This course will be helpful to those who need an introduction to the amendments and to those who need a refresher on the eve of implementation.
It is likely to be of interest to lawyers, courts and dispute resolution practitioners, as well as other family justice professionals.
The course will cover the following:
- Status of Act, objectives
- Language of parenting, parenting orders
- Best interests, family violence
- Relocation: process, substantive law
- New duties: courts, parents, lawyers
- Jurisdiction for parenting orders
- Official Languages amendments
- Inter-jurisdictional support
- FOAEA Act changes
- Regulations, consequential changes, etc.
Courses Dates and Times:
February 22, 2021 – 11 am to 2 pm (English): https://www.eventbrite.com/e/138501899911
February 23, 2021 – 12 pm to 3 pm (English): https://www.eventbrite.com/e/138514728281
February 24, 2021 – 9 am to 12 pm (French): https://www.eventbrite.com/e/138660672805
February 24, 2021 – 1 pm to 4 pm (English): https://www.eventbrite.com/e/138517119433
February 25, 2021 – 11 am to 2 pm (English): https://www.eventbrite.com/e/138519163547
February 26, 2021 – 9 am to 12 pm (French): https://www.eventbrite.com/e/138665168251
For Department of Justice employees: A limited number of seats will be reserved for Department of Justice employees in each session. You must also register through People Soft using course code: 017757
Accreditation by Law Societies:
Barreau du Quebec: This activity may be eligible for up to 3 hours of continuing education content (but ultimately it is the lawyer’s responsibility to determine whether it fits the BQ’s regulation concerning mandatory continuing education activities)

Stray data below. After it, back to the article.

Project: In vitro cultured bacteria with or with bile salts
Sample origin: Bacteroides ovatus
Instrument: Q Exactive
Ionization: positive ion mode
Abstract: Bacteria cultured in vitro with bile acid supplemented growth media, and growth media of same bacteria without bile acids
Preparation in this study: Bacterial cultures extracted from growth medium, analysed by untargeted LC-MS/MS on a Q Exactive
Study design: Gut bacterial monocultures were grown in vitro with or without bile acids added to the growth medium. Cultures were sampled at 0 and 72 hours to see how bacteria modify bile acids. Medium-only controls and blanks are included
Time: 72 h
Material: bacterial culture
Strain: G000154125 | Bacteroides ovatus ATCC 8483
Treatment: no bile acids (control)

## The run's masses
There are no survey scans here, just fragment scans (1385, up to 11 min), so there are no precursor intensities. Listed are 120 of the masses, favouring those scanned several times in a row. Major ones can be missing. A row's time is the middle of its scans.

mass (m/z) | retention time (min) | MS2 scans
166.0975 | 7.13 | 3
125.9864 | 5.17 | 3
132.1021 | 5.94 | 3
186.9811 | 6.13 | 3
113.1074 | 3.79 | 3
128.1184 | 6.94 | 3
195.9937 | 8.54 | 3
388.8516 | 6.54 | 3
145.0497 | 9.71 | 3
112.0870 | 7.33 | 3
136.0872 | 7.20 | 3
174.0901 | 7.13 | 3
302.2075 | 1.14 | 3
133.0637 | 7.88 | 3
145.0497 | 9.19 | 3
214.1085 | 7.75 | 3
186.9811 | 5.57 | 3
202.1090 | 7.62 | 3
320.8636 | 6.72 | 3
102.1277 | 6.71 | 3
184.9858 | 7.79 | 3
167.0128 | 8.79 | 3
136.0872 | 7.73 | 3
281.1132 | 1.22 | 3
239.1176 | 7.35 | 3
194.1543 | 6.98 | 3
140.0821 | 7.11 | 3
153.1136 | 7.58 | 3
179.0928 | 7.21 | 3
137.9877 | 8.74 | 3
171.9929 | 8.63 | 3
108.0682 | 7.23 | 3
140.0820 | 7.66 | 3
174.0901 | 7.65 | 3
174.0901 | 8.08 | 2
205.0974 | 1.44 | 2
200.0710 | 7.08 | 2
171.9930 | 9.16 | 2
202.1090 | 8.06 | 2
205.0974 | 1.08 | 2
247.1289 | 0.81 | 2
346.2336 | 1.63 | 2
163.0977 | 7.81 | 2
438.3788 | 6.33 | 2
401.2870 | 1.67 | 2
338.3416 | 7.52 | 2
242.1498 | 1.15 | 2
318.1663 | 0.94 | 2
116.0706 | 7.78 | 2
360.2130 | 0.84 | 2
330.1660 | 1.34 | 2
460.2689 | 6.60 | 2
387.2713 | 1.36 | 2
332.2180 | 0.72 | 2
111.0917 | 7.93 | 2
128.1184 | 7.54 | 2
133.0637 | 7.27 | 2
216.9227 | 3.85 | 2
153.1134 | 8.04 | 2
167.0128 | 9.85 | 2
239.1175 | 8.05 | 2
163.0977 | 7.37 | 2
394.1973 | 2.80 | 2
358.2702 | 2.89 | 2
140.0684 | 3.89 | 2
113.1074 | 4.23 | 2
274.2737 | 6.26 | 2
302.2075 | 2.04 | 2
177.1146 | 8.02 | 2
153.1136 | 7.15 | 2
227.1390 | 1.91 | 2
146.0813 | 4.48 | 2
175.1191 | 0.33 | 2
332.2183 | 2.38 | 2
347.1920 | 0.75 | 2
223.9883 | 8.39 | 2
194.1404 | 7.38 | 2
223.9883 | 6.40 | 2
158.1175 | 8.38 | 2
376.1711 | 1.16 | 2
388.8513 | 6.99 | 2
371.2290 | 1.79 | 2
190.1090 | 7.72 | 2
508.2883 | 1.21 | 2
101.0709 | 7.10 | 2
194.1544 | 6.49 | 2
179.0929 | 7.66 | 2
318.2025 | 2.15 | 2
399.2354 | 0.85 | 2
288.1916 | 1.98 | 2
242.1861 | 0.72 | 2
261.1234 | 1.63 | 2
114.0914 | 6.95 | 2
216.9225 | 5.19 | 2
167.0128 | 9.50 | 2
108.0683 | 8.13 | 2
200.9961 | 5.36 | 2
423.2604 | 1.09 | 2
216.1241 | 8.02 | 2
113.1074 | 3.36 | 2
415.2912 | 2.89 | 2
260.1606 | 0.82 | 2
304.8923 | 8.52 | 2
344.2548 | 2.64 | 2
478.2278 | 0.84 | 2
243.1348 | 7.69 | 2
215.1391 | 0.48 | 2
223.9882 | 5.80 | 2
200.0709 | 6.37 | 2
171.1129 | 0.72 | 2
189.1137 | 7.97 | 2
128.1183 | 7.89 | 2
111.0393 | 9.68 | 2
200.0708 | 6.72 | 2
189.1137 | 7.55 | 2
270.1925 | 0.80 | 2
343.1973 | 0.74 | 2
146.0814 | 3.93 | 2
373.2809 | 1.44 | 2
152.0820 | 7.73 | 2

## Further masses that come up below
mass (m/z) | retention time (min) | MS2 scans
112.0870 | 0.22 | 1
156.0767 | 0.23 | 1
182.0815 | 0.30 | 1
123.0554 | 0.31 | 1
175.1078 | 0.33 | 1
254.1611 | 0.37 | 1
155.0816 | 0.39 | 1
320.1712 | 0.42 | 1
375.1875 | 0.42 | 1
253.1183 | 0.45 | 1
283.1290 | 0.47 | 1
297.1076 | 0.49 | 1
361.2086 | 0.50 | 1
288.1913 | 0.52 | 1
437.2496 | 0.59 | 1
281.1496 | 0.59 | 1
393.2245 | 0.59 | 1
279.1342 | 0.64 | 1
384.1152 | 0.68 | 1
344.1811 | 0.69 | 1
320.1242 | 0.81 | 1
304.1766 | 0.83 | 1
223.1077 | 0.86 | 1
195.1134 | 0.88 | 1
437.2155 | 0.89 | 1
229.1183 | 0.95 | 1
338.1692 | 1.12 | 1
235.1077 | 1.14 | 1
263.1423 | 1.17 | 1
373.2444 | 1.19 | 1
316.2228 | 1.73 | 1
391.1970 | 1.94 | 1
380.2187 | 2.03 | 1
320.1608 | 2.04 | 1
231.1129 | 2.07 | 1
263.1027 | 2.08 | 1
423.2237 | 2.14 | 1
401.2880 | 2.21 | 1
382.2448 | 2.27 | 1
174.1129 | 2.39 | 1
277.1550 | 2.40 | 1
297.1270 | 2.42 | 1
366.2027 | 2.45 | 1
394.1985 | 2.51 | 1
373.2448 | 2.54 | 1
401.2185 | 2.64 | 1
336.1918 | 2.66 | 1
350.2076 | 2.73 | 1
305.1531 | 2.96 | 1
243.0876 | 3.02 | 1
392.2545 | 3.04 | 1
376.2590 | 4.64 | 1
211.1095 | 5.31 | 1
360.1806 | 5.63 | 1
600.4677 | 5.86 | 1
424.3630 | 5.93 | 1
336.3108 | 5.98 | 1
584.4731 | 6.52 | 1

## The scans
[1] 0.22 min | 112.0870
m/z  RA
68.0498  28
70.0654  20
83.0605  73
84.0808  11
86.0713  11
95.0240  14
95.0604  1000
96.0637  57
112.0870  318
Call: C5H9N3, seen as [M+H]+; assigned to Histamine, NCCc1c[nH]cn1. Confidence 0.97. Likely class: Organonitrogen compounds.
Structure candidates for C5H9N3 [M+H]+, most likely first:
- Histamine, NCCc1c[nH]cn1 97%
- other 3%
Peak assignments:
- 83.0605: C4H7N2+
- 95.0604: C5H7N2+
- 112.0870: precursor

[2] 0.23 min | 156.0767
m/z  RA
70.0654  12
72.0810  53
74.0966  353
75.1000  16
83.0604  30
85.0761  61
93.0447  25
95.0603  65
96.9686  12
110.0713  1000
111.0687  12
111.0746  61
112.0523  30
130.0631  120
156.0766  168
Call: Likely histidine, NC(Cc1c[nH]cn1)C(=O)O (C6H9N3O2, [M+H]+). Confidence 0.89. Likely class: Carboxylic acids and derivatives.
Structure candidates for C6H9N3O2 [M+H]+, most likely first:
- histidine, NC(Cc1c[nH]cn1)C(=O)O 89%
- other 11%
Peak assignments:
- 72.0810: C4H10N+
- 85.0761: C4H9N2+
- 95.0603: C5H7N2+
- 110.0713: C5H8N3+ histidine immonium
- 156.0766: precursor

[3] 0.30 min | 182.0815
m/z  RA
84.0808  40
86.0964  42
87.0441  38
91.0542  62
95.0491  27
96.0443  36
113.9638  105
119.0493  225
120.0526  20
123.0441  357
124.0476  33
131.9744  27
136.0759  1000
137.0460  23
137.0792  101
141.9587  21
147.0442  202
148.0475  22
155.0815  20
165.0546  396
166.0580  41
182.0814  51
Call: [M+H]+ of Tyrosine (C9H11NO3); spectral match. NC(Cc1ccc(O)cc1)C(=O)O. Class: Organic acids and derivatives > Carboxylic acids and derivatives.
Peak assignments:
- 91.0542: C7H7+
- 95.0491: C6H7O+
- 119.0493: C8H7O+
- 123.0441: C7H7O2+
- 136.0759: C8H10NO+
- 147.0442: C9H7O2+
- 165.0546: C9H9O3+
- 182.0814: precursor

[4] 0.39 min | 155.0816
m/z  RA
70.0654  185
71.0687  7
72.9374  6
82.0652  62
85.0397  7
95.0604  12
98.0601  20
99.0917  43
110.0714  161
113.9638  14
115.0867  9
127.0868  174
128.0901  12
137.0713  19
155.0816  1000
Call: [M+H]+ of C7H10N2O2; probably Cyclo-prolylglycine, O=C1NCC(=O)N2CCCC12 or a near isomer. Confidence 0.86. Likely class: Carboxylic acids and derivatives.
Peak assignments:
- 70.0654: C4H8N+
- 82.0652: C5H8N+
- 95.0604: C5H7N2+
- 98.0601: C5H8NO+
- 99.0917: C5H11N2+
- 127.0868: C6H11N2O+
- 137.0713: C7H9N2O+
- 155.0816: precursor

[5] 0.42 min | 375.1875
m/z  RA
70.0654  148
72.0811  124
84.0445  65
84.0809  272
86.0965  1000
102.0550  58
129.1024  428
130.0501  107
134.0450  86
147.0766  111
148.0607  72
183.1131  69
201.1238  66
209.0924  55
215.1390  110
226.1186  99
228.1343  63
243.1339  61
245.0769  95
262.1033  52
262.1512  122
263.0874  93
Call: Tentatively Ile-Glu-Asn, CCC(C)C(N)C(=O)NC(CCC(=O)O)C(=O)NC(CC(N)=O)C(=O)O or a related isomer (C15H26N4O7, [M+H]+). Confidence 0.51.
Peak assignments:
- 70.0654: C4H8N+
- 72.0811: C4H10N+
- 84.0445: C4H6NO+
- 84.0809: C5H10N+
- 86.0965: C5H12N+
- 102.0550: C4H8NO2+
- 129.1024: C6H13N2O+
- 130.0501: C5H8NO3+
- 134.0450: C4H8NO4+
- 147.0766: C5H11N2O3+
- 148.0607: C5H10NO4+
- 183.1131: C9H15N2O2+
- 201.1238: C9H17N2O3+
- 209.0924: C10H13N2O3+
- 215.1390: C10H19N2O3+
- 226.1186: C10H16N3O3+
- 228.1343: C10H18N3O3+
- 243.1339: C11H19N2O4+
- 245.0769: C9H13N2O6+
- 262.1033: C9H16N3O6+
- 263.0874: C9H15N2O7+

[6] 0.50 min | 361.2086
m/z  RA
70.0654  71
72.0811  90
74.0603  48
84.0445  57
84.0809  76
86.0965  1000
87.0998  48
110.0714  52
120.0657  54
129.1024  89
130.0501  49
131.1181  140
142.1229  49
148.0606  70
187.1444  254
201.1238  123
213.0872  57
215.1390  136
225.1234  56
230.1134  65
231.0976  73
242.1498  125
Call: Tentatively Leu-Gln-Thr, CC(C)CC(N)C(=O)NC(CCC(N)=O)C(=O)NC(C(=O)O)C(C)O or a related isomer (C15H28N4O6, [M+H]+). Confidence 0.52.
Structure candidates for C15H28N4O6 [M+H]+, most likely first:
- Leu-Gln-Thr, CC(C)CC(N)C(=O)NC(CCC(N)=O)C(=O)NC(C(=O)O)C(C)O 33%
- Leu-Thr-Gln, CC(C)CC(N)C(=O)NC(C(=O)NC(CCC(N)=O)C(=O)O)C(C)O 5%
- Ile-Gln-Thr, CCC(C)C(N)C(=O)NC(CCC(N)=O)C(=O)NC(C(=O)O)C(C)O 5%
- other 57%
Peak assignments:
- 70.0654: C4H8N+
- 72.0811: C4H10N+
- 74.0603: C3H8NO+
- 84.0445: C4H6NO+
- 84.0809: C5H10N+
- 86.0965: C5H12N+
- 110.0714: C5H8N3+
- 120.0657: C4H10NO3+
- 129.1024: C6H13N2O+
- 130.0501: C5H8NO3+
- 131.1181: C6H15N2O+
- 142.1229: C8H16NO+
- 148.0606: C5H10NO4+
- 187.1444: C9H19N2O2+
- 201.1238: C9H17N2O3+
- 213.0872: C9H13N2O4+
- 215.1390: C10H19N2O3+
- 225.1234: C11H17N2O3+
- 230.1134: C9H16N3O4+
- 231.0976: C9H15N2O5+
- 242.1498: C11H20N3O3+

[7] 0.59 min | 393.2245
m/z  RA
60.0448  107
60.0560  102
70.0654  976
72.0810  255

Law Society of British Columbia: The Department of Justice Canada (Legal Practices Policy Division – LPPD) is a pre-approved provider; this activity counts for up to 3 hours
Law Society of New Brunswick: application in process
Law Society of Ontario: This activity is eligible for up to 3 hours of Substantive content (but ultimately it is the lawyer’s responsibility to determine whether the activity qualifies under the LSO’s CPD Requirement regarding the Substantive content)
Law Society of Saskatchewan: This activity is accredited for 3 CPD hours
**Please also note that the Department of Justice Canada is offering online courses related to Bill C-78. You can find the first one Introduction to Federal Family Law Amendments at: https://www.justice.gc.ca/eng/fl-df/cfl-mdf/trai-form/index.html
News from the NS Courts
- Tribute to the Late Justice Heather Robertson
- Transition to Microsoft Teams for Virtual Court
- Supreme Court approves new Practice Memorandum
- NSBS: Summer Law Student Intern – Equity & Access Office
- NSBS: Information, Process and Data Security Analyst
- NSBS: Summer Student Intern – Policy, Planning and Research
- Associate Lawyer – Bridgewater
- Associate Lawyer – General Practice (New Glasgow)
- Education Counsel, Instructional Design, CPLED
- Legal Assistant
- Law Clerk – Nova Scotia Court of Appeal
- Law Clerk – Supreme Court of Nova Scotia
- Property Legal Assistant
- Transactional Lawyer
- Public Guardian, Official Guardian & Public Trustee
- Legal Assistant
- Legal Assistant
- Property Paralegal
- Legal Assistant
- Personal Injury Paralegal
- Articling Clerk
- Associate Lawyer
- Associate Lawyer
- Associate Lawyer
- Associate Lawyer
- Legal Assistant(s) & Paralegal(s)
- Lecturer or Assistant Professor of Business Law
- Family Law Associate
- Associate Lawyer (Labour & Employment)
- Insurance Litigation Lawyer
- Property Paralegal
- Family Law Lawyer
- Associate Lawyer
- Family Law Paralegal
- Legal Assistant
These events include NSBS events as well as professional development opportunities and related events posted to the events page on our website.
- Multiple Wills: When to Use & Important Provisions (March 3)
- Discipline Flashpoints: Benefit fraud, harassment, off-duty misconduct, and other current concerns (March 4)
- The Latest on Applications in Court (March 5)
- Workplace Privacy Today and Tomorrow: What’s on the horizon for privacy law? (March 11)
- The “New” Workplace: Changes and Challenges in Employment Law (March 11)
- “Help! I’ve Been Arrested!” What to Do When You Get the Call (March 18)
- Current Developments in Estates, Trusts & Capacity Law (March 25)
- CPD – FAMILY CLASS AND BUSINESS UPDATES (March 25)
- Online LRA Qualification Assessment (March 31)